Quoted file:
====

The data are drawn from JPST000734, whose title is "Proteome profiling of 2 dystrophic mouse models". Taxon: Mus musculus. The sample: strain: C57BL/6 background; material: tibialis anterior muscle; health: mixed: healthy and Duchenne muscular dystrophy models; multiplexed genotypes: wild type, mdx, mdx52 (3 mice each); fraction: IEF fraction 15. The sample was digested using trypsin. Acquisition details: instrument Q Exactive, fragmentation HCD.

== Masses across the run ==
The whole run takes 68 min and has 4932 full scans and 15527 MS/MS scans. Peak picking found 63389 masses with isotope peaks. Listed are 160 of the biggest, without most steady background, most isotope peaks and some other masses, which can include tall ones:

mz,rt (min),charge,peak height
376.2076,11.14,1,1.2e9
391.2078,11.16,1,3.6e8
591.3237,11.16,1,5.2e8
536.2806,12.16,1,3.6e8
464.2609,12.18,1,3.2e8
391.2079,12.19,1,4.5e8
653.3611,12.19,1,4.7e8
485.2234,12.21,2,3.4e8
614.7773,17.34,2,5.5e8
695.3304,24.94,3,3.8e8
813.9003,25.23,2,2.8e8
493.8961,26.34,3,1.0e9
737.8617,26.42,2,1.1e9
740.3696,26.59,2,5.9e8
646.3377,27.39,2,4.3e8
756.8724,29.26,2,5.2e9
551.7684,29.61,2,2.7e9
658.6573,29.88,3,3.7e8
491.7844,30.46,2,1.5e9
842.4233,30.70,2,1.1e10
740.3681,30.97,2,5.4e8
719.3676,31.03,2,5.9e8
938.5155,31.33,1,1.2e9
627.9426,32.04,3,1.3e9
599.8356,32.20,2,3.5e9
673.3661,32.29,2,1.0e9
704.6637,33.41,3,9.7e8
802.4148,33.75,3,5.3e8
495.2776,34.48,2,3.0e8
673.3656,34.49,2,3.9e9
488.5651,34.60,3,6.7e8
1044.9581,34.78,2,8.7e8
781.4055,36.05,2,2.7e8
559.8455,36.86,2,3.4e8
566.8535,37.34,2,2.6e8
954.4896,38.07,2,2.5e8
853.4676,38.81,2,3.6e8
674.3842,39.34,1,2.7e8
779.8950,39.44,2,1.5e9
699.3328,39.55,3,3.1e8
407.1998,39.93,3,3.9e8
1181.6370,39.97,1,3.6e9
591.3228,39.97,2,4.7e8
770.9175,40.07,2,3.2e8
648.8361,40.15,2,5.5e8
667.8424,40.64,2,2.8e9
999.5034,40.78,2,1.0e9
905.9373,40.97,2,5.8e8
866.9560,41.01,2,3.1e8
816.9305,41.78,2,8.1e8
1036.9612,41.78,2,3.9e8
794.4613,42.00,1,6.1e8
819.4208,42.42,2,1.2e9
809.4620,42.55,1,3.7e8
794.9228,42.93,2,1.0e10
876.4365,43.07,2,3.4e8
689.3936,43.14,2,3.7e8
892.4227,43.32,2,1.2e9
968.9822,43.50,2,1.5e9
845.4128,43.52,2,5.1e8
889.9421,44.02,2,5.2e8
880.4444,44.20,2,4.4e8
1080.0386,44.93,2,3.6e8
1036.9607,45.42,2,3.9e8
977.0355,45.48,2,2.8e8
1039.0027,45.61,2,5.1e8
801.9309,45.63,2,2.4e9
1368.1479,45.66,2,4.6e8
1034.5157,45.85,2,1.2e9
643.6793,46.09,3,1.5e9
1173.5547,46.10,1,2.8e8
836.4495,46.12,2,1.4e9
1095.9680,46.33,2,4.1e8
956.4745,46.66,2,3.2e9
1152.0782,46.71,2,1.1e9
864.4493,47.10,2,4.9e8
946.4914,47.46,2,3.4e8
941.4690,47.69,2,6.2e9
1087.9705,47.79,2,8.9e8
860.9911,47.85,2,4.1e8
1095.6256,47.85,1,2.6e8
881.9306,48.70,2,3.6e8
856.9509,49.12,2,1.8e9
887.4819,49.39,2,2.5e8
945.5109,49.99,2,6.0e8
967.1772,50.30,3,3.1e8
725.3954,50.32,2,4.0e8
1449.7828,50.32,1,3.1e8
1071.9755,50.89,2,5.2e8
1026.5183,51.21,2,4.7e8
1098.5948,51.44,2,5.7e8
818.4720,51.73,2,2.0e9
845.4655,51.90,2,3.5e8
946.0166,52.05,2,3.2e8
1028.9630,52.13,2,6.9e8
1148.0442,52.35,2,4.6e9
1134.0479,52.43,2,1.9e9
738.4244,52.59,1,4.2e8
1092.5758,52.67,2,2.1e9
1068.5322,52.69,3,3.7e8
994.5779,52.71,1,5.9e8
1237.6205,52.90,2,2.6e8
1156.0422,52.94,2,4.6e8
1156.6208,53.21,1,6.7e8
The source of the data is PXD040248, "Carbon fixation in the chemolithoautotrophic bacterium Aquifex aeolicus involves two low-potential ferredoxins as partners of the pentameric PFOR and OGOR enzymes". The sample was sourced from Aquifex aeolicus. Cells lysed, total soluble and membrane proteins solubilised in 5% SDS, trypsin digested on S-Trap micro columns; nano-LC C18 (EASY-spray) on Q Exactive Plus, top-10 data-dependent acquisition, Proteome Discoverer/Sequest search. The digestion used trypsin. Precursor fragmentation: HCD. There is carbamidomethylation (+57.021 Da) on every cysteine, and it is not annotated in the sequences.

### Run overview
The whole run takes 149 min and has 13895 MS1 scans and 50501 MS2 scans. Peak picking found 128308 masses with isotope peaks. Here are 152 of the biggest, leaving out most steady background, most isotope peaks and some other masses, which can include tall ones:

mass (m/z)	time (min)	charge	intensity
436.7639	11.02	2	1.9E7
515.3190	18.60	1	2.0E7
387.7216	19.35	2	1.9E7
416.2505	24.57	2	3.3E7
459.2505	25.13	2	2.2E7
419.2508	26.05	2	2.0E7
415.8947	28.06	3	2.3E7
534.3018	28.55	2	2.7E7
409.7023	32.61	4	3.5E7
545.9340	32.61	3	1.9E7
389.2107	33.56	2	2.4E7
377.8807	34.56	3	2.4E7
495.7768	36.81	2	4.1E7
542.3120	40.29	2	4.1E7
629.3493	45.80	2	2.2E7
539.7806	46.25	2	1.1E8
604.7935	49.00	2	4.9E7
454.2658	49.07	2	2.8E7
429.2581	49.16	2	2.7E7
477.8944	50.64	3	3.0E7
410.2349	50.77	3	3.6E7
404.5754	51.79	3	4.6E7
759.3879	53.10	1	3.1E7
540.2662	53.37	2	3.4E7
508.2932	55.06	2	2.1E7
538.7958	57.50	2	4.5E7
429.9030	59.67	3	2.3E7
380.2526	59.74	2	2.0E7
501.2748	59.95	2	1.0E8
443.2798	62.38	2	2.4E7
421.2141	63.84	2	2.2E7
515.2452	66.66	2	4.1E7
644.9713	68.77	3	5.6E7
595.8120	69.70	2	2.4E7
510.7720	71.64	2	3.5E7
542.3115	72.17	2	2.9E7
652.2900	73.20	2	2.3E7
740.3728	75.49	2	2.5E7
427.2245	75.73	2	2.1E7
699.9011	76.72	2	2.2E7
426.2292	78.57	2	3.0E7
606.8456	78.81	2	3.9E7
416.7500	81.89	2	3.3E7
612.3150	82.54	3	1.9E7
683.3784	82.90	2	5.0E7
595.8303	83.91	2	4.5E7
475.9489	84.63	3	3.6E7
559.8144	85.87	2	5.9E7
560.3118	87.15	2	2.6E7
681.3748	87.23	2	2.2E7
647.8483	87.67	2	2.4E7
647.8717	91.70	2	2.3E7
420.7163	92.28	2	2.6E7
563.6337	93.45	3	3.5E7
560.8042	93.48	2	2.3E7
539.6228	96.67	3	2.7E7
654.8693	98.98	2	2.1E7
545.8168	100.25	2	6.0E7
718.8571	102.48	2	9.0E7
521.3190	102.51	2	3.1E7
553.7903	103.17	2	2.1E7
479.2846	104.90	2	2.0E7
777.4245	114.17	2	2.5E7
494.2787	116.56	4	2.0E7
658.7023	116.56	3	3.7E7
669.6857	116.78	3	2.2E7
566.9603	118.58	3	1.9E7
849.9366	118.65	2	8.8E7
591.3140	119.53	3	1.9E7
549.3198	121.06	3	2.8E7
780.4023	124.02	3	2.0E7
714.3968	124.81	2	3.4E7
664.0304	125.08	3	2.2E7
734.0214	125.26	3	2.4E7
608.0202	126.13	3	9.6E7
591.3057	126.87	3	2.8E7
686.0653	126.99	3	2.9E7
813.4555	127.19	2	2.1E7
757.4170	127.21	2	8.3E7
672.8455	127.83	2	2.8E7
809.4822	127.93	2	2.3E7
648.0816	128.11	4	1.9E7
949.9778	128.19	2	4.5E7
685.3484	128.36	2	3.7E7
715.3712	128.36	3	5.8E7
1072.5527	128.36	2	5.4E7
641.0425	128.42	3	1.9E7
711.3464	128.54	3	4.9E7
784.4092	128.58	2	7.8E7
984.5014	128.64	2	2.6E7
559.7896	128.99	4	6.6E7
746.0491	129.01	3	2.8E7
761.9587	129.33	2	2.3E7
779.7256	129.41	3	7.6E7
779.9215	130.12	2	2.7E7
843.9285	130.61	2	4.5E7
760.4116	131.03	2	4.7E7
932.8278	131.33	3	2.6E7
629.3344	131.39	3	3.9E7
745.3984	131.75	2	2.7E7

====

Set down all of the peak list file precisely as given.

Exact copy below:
The data are drawn from JPST000734, whose title is "Proteome profiling of 2 dystrophic mouse models". Taxon: Mus musculus. The sample: strain: C57BL/6 background; material: tibialis anterior muscle; health: mixed: healthy and Duchenne muscular dystrophy models; multiplexed genotypes: wild type, mdx, mdx52 (3 mice each); fraction: IEF fraction 15. The sample was digested using trypsin. Acquisition details: instrument Q Exactive, fragmentation HCD.

== Masses across the run ==
The whole run takes 68 min and has 4932 full scans and 15527 MS/MS scans. Peak picking found 63389 masses with isotope peaks. Listed are 160 of the biggest, without most steady background, most isotope peaks and some other masses, which can include tall ones:

mz,rt (min),charge,peak height
376.2076,11.14,1,1.2e9
391.2078,11.16,1,3.6e8
591.3237,11.16,1,5.2e8
536.2806,12.16,1,3.6e8
464.2609,12.18,1,3.2e8
391.2079,12.19,1,4.5e8
653.3611,12.19,1,4.7e8
485.2234,12.21,2,3.4e8
614.7773,17.34,2,5.5e8
695.3304,24.94,3,3.8e8
813.9003,25.23,2,2.8e8
493.8961,26.34,3,1.0e9
737.8617,26.42,2,1.1e9
740.3696,26.59,2,5.9e8
646.3377,27.39,2,4.3e8
756.8724,29.26,2,5.2e9
551.7684,29.61,2,2.7e9
658.6573,29.88,3,3.7e8
491.7844,30.46,2,1.5e9
842.4233,30.70,2,1.1e10
740.3681,30.97,2,5.4e8
719.3676,31.03,2,5.9e8
938.5155,31.33,1,1.2e9
627.9426,32.04,3,1.3e9
599.8356,32.20,2,3.5e9
673.3661,32.29,2,1.0e9
704.6637,33.41,3,9.7e8
802.4148,33.75,3,5.3e8
495.2776,34.48,2,3.0e8
673.3656,34.49,2,3.9e9
488.5651,34.60,3,6.7e8
1044.9581,34.78,2,8.7e8
781.4055,36.05,2,2.7e8
559.8455,36.86,2,3.4e8
566.8535,37.34,2,2.6e8
954.4896,38.07,2,2.5e8
853.4676,38.81,2,3.6e8
674.3842,39.34,1,2.7e8
779.8950,39.44,2,1.5e9
699.3328,39.55,3,3.1e8
407.1998,39.93,3,3.9e8
1181.6370,39.97,1,3.6e9
591.3228,39.97,2,4.7e8
770.9175,40.07,2,3.2e8
648.8361,40.15,2,5.5e8
667.8424,40.64,2,2.8e9
999.5034,40.78,2,1.0e9
905.9373,40.97,2,5.8e8
866.9560,41.01,2,3.1e8
816.9305,41.78,2,8.1e8
1036.9612,41.78,2,3.9e8
794.4613,42.00,1,6.1e8
819.4208,42.42,2,1.2e9
809.4620,42.55,1,3.7e8
794.9228,42.93,2,1.0e10
876.4365,43.07,2,3.4e8
689.3936,43.14,2,3.7e8
892.4227,43.32,2,1.2e9
968.9822,43.50,2,1.5e9
845.4128,43.52,2,5.1e8
889.9421,44.02,2,5.2e8
880.4444,44.20,2,4.4e8
1080.0386,44.93,2,3.6e8
1036.9607,45.42,2,3.9e8
977.0355,45.48,2,2.8e8
1039.0027,45.61,2,5.1e8
801.9309,45.63,2,2.4e9
1368.1479,45.66,2,4.6e8
1034.5157,45.85,2,1.2e9
643.6793,46.09,3,1.5e9
1173.5547,46.10,1,2.8e8
836.4495,46.12,2,1.4e9
1095.9680,46.33,2,4.1e8
956.4745,46.66,2,3.2e9
1152.0782,46.71,2,1.1e9
864.4493,47.10,2,4.9e8
946.4914,47.46,2,3.4e8
941.4690,47.69,2,6.2e9
1087.9705,47.79,2,8.9e8
860.9911,47.85,2,4.1e8
1095.6256,47.85,1,2.6e8
881.9306,48.70,2,3.6e8
856.9509,49.12,2,1.8e9
887.4819,49.39,2,2.5e8
945.5109,49.99,2,6.0e8
967.1772,50.30,3,3.1e8
725.3954,50.32,2,4.0e8
1449.7828,50.32,1,3.1e8
1071.9755,50.89,2,5.2e8
1026.5183,51.21,2,4.7e8
1098.5948,51.44,2,5.7e8
818.4720,51.73,2,2.0e9
845.4655,51.90,2,3.5e8
946.0166,52.05,2,3.2e8
1028.9630,52.13,2,6.9e8
1148.0442,52.35,2,4.6e9
1134.0479,52.43,2,1.9e9
738.4244,52.59,1,4.2e8
1092.5758,52.67,2,2.1e9
1068.5322,52.69,3,3.7e8
994.5779,52.71,1,5.9e8
1237.6205,52.90,2,2.6e8
1156.0422,52.94,2,4.6e8
1156.6208,53.21,1,6.7e8
The source of the data is PXD040248, "Carbon fixation in the chemolithoautotrophic bacterium Aquifex aeolicus involves two low-potential ferredoxins as partners of the pentameric PFOR and OGOR enzymes". The sample was sourced from Aquifex aeolicus. Cells lysed, total soluble and membrane proteins solubilised in 5% SDS, trypsin digested on S-Trap micro columns; nano-LC C18 (EASY-spray) on Q Exactive Plus, top-10 data-dependent acquisition, Proteome Discoverer/Sequest search. The digestion used trypsin. Precursor fragmentation: HCD. There is carbamidomethylation (+57.021 Da) on every cysteine, and it is not annotated in the sequences.

### Run overview
The whole run takes 149 min and has 13895 MS1 scans and 50501 MS2 scans. Peak picking found 128308 masses with isotope peaks. Here are 152 of the biggest, leaving out most steady background, most isotope peaks and some other masses, which can include tall ones:

mass (m/z)	time (min)	charge	intensity
436.7639	11.02	2	1.9E7
515.3190	18.60	1	2.0E7
387.7216	19.35	2	1.9E7
416.2505	24.57	2	3.3E7
459.2505	25.13	2	2.2E7
419.2508	26.05	2	2.0E7
415.8947	28.06	3	2.3E7
534.3018	28.55	2	2.7E7
409.7023	32.61	4	3.5E7
545.9340	32.61	3	1.9E7
389.2107	33.56	2	2.4E7
377.8807	34.56	3	2.4E7
495.7768	36.81	2	4.1E7
542.3120	40.29	2	4.1E7
629.3493	45.80	2	2.2E7
539.7806	46.25	2	1.1E8
604.7935	49.00	2	4.9E7
454.2658	49.07	2	2.8E7
429.2581	49.16	2	2.7E7
477.8944	50.64	3	3.0E7
410.2349	50.77	3	3.6E7
404.5754	51.79	3	4.6E7
759.3879	53.10	1	3.1E7
540.2662	53.37	2	3.4E7
508.2932	55.06	2	2.1E7
538.7958	57.50	2	4.5E7
429.9030	59.67	3	2.3E7
380.2526	59.74	2	2.0E7
501.2748	59.95	2	1.0E8
443.2798	62.38	2	2.4E7
421.2141	63.84	2	2.2E7
515.2452	66.66	2	4.1E7
644.9713	68.77	3	5.6E7
595.8120	69.70	2	2.4E7
510.7720	71.64	2	3.5E7
542.3115	72.17	2	2.9E7
652.2900	73.20	2	2.3E7
740.3728	75.49	2	2.5E7
427.2245	75.73	2	2.1E7
699.9011	76.72	2	2.2E7
426.2292	78.57	2	3.0E7
606.8456	78.81	2	3.9E7
416.7500	81.89	2	3.3E7
612.3150	82.54	3	1.9E7
683.3784	82.90	2	5.0E7
595.8303	83.91	2	4.5E7
475.9489	84.63	3	3.6E7
559.8144	85.87	2	5.9E7
560.3118	87.15	2	2.6E7
681.3748	87.23	2	2.2E7
647.8483	87.67	2	2.4E7
647.8717	91.70	2	2.3E7
420.7163	92.28	2	2.6E7
563.6337	93.45	3	3.5E7
560.8042	93.48	2	2.3E7
539.6228	96.67	3	2.7E7
654.8693	98.98	2	2.1E7
545.8168	100.25	2	6.0E7
718.8571	102.48	2	9.0E7
521.3190	102.51	2	3.1E7
553.7903	103.17	2	2.1E7
479.2846	104.90	2	2.0E7
777.4245	114.17	2	2.5E7
494.2787	116.56	4	2.0E7
658.7023	116.56	3	3.7E7
669.6857	116.78	3	2.2E7
566.9603	118.58	3	1.9E7
849.9366	118.65	2	8.8E7
591.3140	119.53	3	1.9E7
549.3198	121.06	3	2.8E7
780.4023	124.02	3	2.0E7
714.3968	124.81	2	3.4E7
664.0304	125.08	3	2.2E7
734.0214	125.26	3	2.4E7
608.0202	126.13	3	9.6E7
591.3057	126.87	3	2.8E7
686.0653	126.99	3	2.9E7
813.4555	127.19	2	2.1E7
757.4170	127.21	2	8.3E7
672.8455	127.83	2	2.8E7
809.4822	127.93	2	2.3E7
648.0816	128.11	4	1.9E7
949.9778	128.19	2	4.5E7
685.3484	128.36	2	3.7E7
715.3712	128.36	3	5.8E7
1072.5527	128.36	2	5.4E7
641.0425	128.42	3	1.9E7
711.3464	128.54	3	4.9E7
784.4092	128.58	2	7.8E7
984.5014	128.64	2	2.6E7
559.7896	128.99	4	6.6E7
746.0491	129.01	3	2.8E7
761.9587	129.33	2	2.3E7
779.7256	129.41	3	7.6E7
779.9215	130.12	2	2.7E7
843.9285	130.61	2	4.5E7
760.4116	131.03	2	4.7E7
932.8278	131.33	3	2.6E7
629.3344	131.39	3	3.9E7
745.3984	131.75	2	2.7E7